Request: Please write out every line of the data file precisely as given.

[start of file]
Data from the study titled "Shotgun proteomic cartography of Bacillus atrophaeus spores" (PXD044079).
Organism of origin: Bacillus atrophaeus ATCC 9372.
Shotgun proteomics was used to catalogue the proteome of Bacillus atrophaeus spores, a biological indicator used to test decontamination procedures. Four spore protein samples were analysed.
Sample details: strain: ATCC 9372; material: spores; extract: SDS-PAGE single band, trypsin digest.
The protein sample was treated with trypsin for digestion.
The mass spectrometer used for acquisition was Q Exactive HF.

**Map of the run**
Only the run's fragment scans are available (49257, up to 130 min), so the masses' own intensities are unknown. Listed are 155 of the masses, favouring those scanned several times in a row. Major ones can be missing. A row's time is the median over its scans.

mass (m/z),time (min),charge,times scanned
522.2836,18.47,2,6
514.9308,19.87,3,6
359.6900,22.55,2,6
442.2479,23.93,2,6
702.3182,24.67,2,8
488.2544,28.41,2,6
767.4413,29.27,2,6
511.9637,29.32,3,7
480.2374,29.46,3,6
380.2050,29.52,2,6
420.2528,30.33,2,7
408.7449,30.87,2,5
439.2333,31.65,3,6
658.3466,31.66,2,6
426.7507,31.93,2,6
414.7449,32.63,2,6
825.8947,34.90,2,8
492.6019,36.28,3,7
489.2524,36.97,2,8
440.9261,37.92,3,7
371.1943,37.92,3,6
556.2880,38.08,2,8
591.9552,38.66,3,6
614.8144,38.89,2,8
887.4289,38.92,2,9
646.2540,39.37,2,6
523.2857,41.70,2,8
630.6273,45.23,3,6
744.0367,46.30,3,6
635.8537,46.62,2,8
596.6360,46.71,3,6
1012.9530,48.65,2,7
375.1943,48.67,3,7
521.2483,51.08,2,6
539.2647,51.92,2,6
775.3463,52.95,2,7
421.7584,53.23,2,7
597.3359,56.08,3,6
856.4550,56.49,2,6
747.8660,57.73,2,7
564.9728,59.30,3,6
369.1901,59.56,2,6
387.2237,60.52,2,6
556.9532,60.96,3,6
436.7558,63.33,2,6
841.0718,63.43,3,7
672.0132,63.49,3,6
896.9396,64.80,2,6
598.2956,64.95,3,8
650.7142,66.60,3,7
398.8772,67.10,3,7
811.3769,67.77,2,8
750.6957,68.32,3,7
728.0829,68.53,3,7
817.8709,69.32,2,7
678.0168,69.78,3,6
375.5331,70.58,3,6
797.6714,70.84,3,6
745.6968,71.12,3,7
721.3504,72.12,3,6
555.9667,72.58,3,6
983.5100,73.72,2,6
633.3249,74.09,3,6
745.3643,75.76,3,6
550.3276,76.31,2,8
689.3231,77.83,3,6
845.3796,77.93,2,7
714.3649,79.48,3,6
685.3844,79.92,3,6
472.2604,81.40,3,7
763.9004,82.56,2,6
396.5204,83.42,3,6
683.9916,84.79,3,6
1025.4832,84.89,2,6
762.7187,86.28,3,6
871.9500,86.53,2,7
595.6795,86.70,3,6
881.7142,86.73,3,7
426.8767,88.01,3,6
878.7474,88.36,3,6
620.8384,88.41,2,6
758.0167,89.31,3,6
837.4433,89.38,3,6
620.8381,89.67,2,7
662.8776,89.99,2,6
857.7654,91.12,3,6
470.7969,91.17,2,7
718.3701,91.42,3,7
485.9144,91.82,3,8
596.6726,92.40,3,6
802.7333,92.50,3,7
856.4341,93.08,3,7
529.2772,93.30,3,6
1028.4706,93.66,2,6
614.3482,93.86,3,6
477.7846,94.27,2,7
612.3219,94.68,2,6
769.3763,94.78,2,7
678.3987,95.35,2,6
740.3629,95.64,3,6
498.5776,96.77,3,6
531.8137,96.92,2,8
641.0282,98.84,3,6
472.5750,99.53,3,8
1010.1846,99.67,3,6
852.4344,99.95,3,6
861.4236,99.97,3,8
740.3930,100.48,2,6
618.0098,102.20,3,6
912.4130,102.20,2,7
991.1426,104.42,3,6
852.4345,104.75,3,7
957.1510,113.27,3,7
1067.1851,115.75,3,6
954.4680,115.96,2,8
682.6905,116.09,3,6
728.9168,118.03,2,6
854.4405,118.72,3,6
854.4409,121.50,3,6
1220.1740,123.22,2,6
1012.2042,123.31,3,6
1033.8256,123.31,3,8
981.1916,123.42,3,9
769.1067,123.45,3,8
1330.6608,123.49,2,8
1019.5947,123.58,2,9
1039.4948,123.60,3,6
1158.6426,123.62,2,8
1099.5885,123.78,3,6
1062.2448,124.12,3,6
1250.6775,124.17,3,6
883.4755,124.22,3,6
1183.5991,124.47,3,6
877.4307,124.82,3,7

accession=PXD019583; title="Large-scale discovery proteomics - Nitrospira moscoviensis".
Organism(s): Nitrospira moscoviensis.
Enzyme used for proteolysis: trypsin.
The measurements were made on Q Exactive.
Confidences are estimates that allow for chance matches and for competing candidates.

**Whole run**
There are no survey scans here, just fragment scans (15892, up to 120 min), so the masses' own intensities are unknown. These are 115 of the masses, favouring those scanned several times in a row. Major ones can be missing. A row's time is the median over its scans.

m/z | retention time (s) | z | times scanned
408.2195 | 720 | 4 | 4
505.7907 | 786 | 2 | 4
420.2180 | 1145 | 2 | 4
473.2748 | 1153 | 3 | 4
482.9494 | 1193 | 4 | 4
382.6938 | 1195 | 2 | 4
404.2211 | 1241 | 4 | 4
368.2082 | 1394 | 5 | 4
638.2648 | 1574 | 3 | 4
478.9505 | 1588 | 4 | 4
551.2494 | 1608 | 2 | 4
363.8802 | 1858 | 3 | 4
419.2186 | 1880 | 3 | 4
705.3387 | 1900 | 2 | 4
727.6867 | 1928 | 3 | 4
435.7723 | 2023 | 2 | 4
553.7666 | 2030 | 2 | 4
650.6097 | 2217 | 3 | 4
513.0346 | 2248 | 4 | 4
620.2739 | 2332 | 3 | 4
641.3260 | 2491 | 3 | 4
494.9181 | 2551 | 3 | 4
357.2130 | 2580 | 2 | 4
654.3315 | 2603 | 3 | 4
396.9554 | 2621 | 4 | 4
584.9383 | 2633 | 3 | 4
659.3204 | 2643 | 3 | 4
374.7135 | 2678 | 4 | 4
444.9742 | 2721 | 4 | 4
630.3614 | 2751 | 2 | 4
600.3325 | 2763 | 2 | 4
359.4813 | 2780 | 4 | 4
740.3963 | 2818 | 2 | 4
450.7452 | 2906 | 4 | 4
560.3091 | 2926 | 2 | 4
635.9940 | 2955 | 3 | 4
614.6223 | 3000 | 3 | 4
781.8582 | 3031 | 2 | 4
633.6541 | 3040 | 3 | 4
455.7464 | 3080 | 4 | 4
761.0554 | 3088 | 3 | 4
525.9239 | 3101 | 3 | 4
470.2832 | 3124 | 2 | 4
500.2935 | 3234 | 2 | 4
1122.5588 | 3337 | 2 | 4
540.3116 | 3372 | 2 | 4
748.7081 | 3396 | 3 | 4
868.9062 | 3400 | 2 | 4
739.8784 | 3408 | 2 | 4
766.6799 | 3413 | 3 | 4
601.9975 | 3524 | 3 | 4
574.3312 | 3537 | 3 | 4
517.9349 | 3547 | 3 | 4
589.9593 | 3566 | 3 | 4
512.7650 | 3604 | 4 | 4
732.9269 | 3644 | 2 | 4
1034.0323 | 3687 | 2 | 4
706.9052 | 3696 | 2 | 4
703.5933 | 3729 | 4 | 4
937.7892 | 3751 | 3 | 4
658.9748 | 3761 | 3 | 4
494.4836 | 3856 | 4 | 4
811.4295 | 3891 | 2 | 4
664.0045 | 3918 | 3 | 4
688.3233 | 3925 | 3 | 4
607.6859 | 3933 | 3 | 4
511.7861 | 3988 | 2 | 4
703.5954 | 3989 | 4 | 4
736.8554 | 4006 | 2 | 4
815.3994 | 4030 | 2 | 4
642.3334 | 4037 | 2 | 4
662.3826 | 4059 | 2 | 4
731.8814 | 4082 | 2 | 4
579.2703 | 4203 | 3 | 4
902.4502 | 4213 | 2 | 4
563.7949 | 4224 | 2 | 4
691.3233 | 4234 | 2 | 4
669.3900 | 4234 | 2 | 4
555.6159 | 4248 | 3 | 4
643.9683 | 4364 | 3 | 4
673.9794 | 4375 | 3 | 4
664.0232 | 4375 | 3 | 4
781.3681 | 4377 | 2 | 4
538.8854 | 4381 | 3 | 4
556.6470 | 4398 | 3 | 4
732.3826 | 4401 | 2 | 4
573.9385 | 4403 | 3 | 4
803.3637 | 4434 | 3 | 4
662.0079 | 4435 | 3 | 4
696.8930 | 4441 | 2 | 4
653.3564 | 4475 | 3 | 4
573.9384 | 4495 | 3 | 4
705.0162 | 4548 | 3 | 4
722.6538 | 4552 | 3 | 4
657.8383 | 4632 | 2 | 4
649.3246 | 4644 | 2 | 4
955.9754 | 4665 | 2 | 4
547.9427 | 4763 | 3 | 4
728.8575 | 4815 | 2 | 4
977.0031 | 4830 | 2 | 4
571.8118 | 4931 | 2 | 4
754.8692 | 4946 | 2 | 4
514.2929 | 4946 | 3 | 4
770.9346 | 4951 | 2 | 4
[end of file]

Data from the study titled "Shotgun proteomic cartography of Bacillus atrophaeus spores" (PXD044079).
Organism of origin: Bacillus atrophaeus ATCC 9372.
Shotgun proteomics was used to catalogue the proteome of Bacillus atrophaeus spores, a biological indicator used to test decontamination procedures. Four spore protein samples were analysed.
Sample details: strain: ATCC 9372; material: spores; extract: SDS-PAGE single band, trypsin digest.
The protein sample was treated with trypsin for digestion.
The mass spectrometer used for acquisition was Q Exactive HF.

**Map of the run**
Only the run's fragment scans are available (49257, up to 130 min), so the masses' own intensities are unknown. Listed are 155 of the masses, favouring those scanned several times in a row. Major ones can be missing. A row's time is the median over its scans.

mass (m/z),time (min),charge,times scanned
522.2836,18.47,2,6
514.9308,19.87,3,6
359.6900,22.55,2,6
442.2479,23.93,2,6
702.3182,24.67,2,8
488.2544,28.41,2,6
767.4413,29.27,2,6
511.9637,29.32,3,7
480.2374,29.46,3,6
380.2050,29.52,2,6
420.2528,30.33,2,7
408.7449,30.87,2,5
439.2333,31.65,3,6
658.3466,31.66,2,6
426.7507,31.93,2,6
414.7449,32.63,2,6
825.8947,34.90,2,8
492.6019,36.28,3,7
489.2524,36.97,2,8
440.9261,37.92,3,7
371.1943,37.92,3,6
556.2880,38.08,2,8
591.9552,38.66,3,6
614.8144,38.89,2,8
887.4289,38.92,2,9
646.2540,39.37,2,6
523.2857,41.70,2,8
630.6273,45.23,3,6
744.0367,46.30,3,6
635.8537,46.62,2,8
596.6360,46.71,3,6
1012.9530,48.65,2,7
375.1943,48.67,3,7
521.2483,51.08,2,6
539.2647,51.92,2,6
775.3463,52.95,2,7
421.7584,53.23,2,7
597.3359,56.08,3,6
856.4550,56.49,2,6
747.8660,57.73,2,7
564.9728,59.30,3,6
369.1901,59.56,2,6
387.2237,60.52,2,6
556.9532,60.96,3,6
436.7558,63.33,2,6
841.0718,63.43,3,7
672.0132,63.49,3,6
896.9396,64.80,2,6
598.2956,64.95,3,8
650.7142,66.60,3,7
398.8772,67.10,3,7
811.3769,67.77,2,8
750.6957,68.32,3,7
728.0829,68.53,3,7
817.8709,69.32,2,7
678.0168,69.78,3,6
375.5331,70.58,3,6
797.6714,70.84,3,6
745.6968,71.12,3,7
721.3504,72.12,3,6
555.9667,72.58,3,6
983.5100,73.72,2,6
633.3249,74.09,3,6
745.3643,75.76,3,6
550.3276,76.31,2,8
689.3231,77.83,3,6
845.3796,77.93,2,7
714.3649,79.48,3,6
685.3844,79.92,3,6
472.2604,81.40,3,7
763.9004,82.56,2,6
396.5204,83.42,3,6
683.9916,84.79,3,6
1025.4832,84.89,2,6
762.7187,86.28,3,6
871.9500,86.53,2,7
595.6795,86.70,3,6
881.7142,86.73,3,7
426.8767,88.01,3,6
878.7474,88.36,3,6
620.8384,88.41,2,6
758.0167,89.31,3,6
837.4433,89.38,3,6
620.8381,89.67,2,7
662.8776,89.99,2,6
857.7654,91.12,3,6
470.7969,91.17,2,7
718.3701,91.42,3,7
485.9144,91.82,3,8
596.6726,92.40,3,6
802.7333,92.50,3,7
856.4341,93.08,3,7
529.2772,93.30,3,6
1028.4706,93.66,2,6
614.3482,93.86,3,6
477.7846,94.27,2,7
612.3219,94.68,2,6
769.3763,94.78,2,7
678.3987,95.35,2,6
740.3629,95.64,3,6
498.5776,96.77,3,6
531.8137,96.92,2,8
641.0282,98.84,3,6
472.5750,99.53,3,8
1010.1846,99.67,3,6
852.4344,99.95,3,6
861.4236,99.97,3,8
740.3930,100.48,2,6
618.0098,102.20,3,6
912.4130,102.20,2,7
991.1426,104.42,3,6
852.4345,104.75,3,7
957.1510,113.27,3,7
1067.1851,115.75,3,6
954.4680,115.96,2,8
682.6905,116.09,3,6
728.9168,118.03,2,6
854.4405,118.72,3,6
854.4409,121.50,3,6
1220.1740,123.22,2,6
1012.2042,123.31,3,6
1033.8256,123.31,3,8
981.1916,123.42,3,9
769.1067,123.45,3,8
1330.6608,123.49,2,8
1019.5947,123.58,2,9
1039.4948,123.60,3,6
1158.6426,123.62,2,8
1099.5885,123.78,3,6
1062.2448,124.12,3,6
1250.6775,124.17,3,6
883.4755,124.22,3,6
1183.5991,124.47,3,6
877.4307,124.82,3,7

accession=PXD019583; title="Large-scale discovery proteomics - Nitrospira moscoviensis".
Organism(s): Nitrospira moscoviensis.
Enzyme used for proteolysis: trypsin.
The measurements were made on Q Exactive.
Confidences are estimates that allow for chance matches and for competing candidates.

**Whole run**
There are no survey scans here, just fragment scans (15892, up to 120 min), so the masses' own intensities are unknown. These are 115 of the masses, favouring those scanned several times in a row. Major ones can be missing. A row's time is the median over its scans.

m/z | retention time (s) | z | times scanned
408.2195 | 720 | 4 | 4
505.7907 | 786 | 2 | 4
420.2180 | 1145 | 2 | 4
473.2748 | 1153 | 3 | 4
482.9494 | 1193 | 4 | 4
382.6938 | 1195 | 2 | 4
404.2211 | 1241 | 4 | 4
368.2082 | 1394 | 5 | 4
638.2648 | 1574 | 3 | 4
478.9505 | 1588 | 4 | 4
551.2494 | 1608 | 2 | 4
363.8802 | 1858 | 3 | 4
419.2186 | 1880 | 3 | 4
705.3387 | 1900 | 2 | 4
727.6867 | 1928 | 3 | 4
435.7723 | 2023 | 2 | 4
553.7666 | 2030 | 2 | 4
650.6097 | 2217 | 3 | 4
513.0346 | 2248 | 4 | 4
620.2739 | 2332 | 3 | 4
641.3260 | 2491 | 3 | 4
494.9181 | 2551 | 3 | 4
357.2130 | 2580 | 2 | 4
654.3315 | 2603 | 3 | 4
396.9554 | 2621 | 4 | 4
584.9383 | 2633 | 3 | 4
659.3204 | 2643 | 3 | 4
374.7135 | 2678 | 4 | 4
444.9742 | 2721 | 4 | 4
630.3614 | 2751 | 2 | 4
600.3325 | 2763 | 2 | 4
359.4813 | 2780 | 4 | 4
740.3963 | 2818 | 2 | 4
450.7452 | 2906 | 4 | 4
560.3091 | 2926 | 2 | 4
635.9940 | 2955 | 3 | 4
614.6223 | 3000 | 3 | 4
781.8582 | 3031 | 2 | 4
633.6541 | 3040 | 3 | 4
455.7464 | 3080 | 4 | 4
761.0554 | 3088 | 3 | 4
525.9239 | 3101 | 3 | 4
470.2832 | 3124 | 2 | 4
500.2935 | 3234 | 2 | 4
1122.5588 | 3337 | 2 | 4
540.3116 | 3372 | 2 | 4
748.7081 | 3396 | 3 | 4
868.9062 | 3400 | 2 | 4
739.8784 | 3408 | 2 | 4
766.6799 | 3413 | 3 | 4
601.9975 | 3524 | 3 | 4
574.3312 | 3537 | 3 | 4
517.9349 | 3547 | 3 | 4
589.9593 | 3566 | 3 | 4
512.7650 | 3604 | 4 | 4
732.9269 | 3644 | 2 | 4
1034.0323 | 3687 | 2 | 4
706.9052 | 3696 | 2 | 4
703.5933 | 3729 | 4 | 4
937.7892 | 3751 | 3 | 4
658.9748 | 3761 | 3 | 4
494.4836 | 3856 | 4 | 4
811.4295 | 3891 | 2 | 4
664.0045 | 3918 | 3 | 4
688.3233 | 3925 | 3 | 4
607.6859 | 3933 | 3 | 4
511.7861 | 3988 | 2 | 4
703.5954 | 3989 | 4 | 4
736.8554 | 4006 | 2 | 4
815.3994 | 4030 | 2 | 4
642.3334 | 4037 | 2 | 4
662.3826 | 4059 | 2 | 4
731.8814 | 4082 | 2 | 4
579.2703 | 4203 | 3 | 4
902.4502 | 4213 | 2 | 4
563.7949 | 4224 | 2 | 4
691.3233 | 4234 | 2 | 4
669.3900 | 4234 | 2 | 4
555.6159 | 4248 | 3 | 4
643.9683 | 4364 | 3 | 4
673.9794 | 4375 | 3 | 4
664.0232 | 4375 | 3 | 4
781.3681 | 4377 | 2 | 4
538.8854 | 4381 | 3 | 4
556.6470 | 4398 | 3 | 4
732.3826 | 4401 | 2 | 4
573.9385 | 4403 | 3 | 4
803.3637 | 4434 | 3 | 4
662.0079 | 4435 | 3 | 4
696.8930 | 4441 | 2 | 4
653.3564 | 4475 | 3 | 4
573.9384 | 4495 | 3 | 4
705.0162 | 4548 | 3 | 4
722.6538 | 4552 | 3 | 4
657.8383 | 4632 | 2 | 4
649.3246 | 4644 | 2 | 4
955.9754 | 4665 | 2 | 4
547.9427 | 4763 | 3 | 4
728.8575 | 4815 | 2 | 4
977.0031 | 4830 | 2 | 4
571.8118 | 4931 | 2 | 4
754.8692 | 4946 | 2 | 4
514.2929 | 4946 | 3 | 4
770.9346 | 4951 | 2 | 4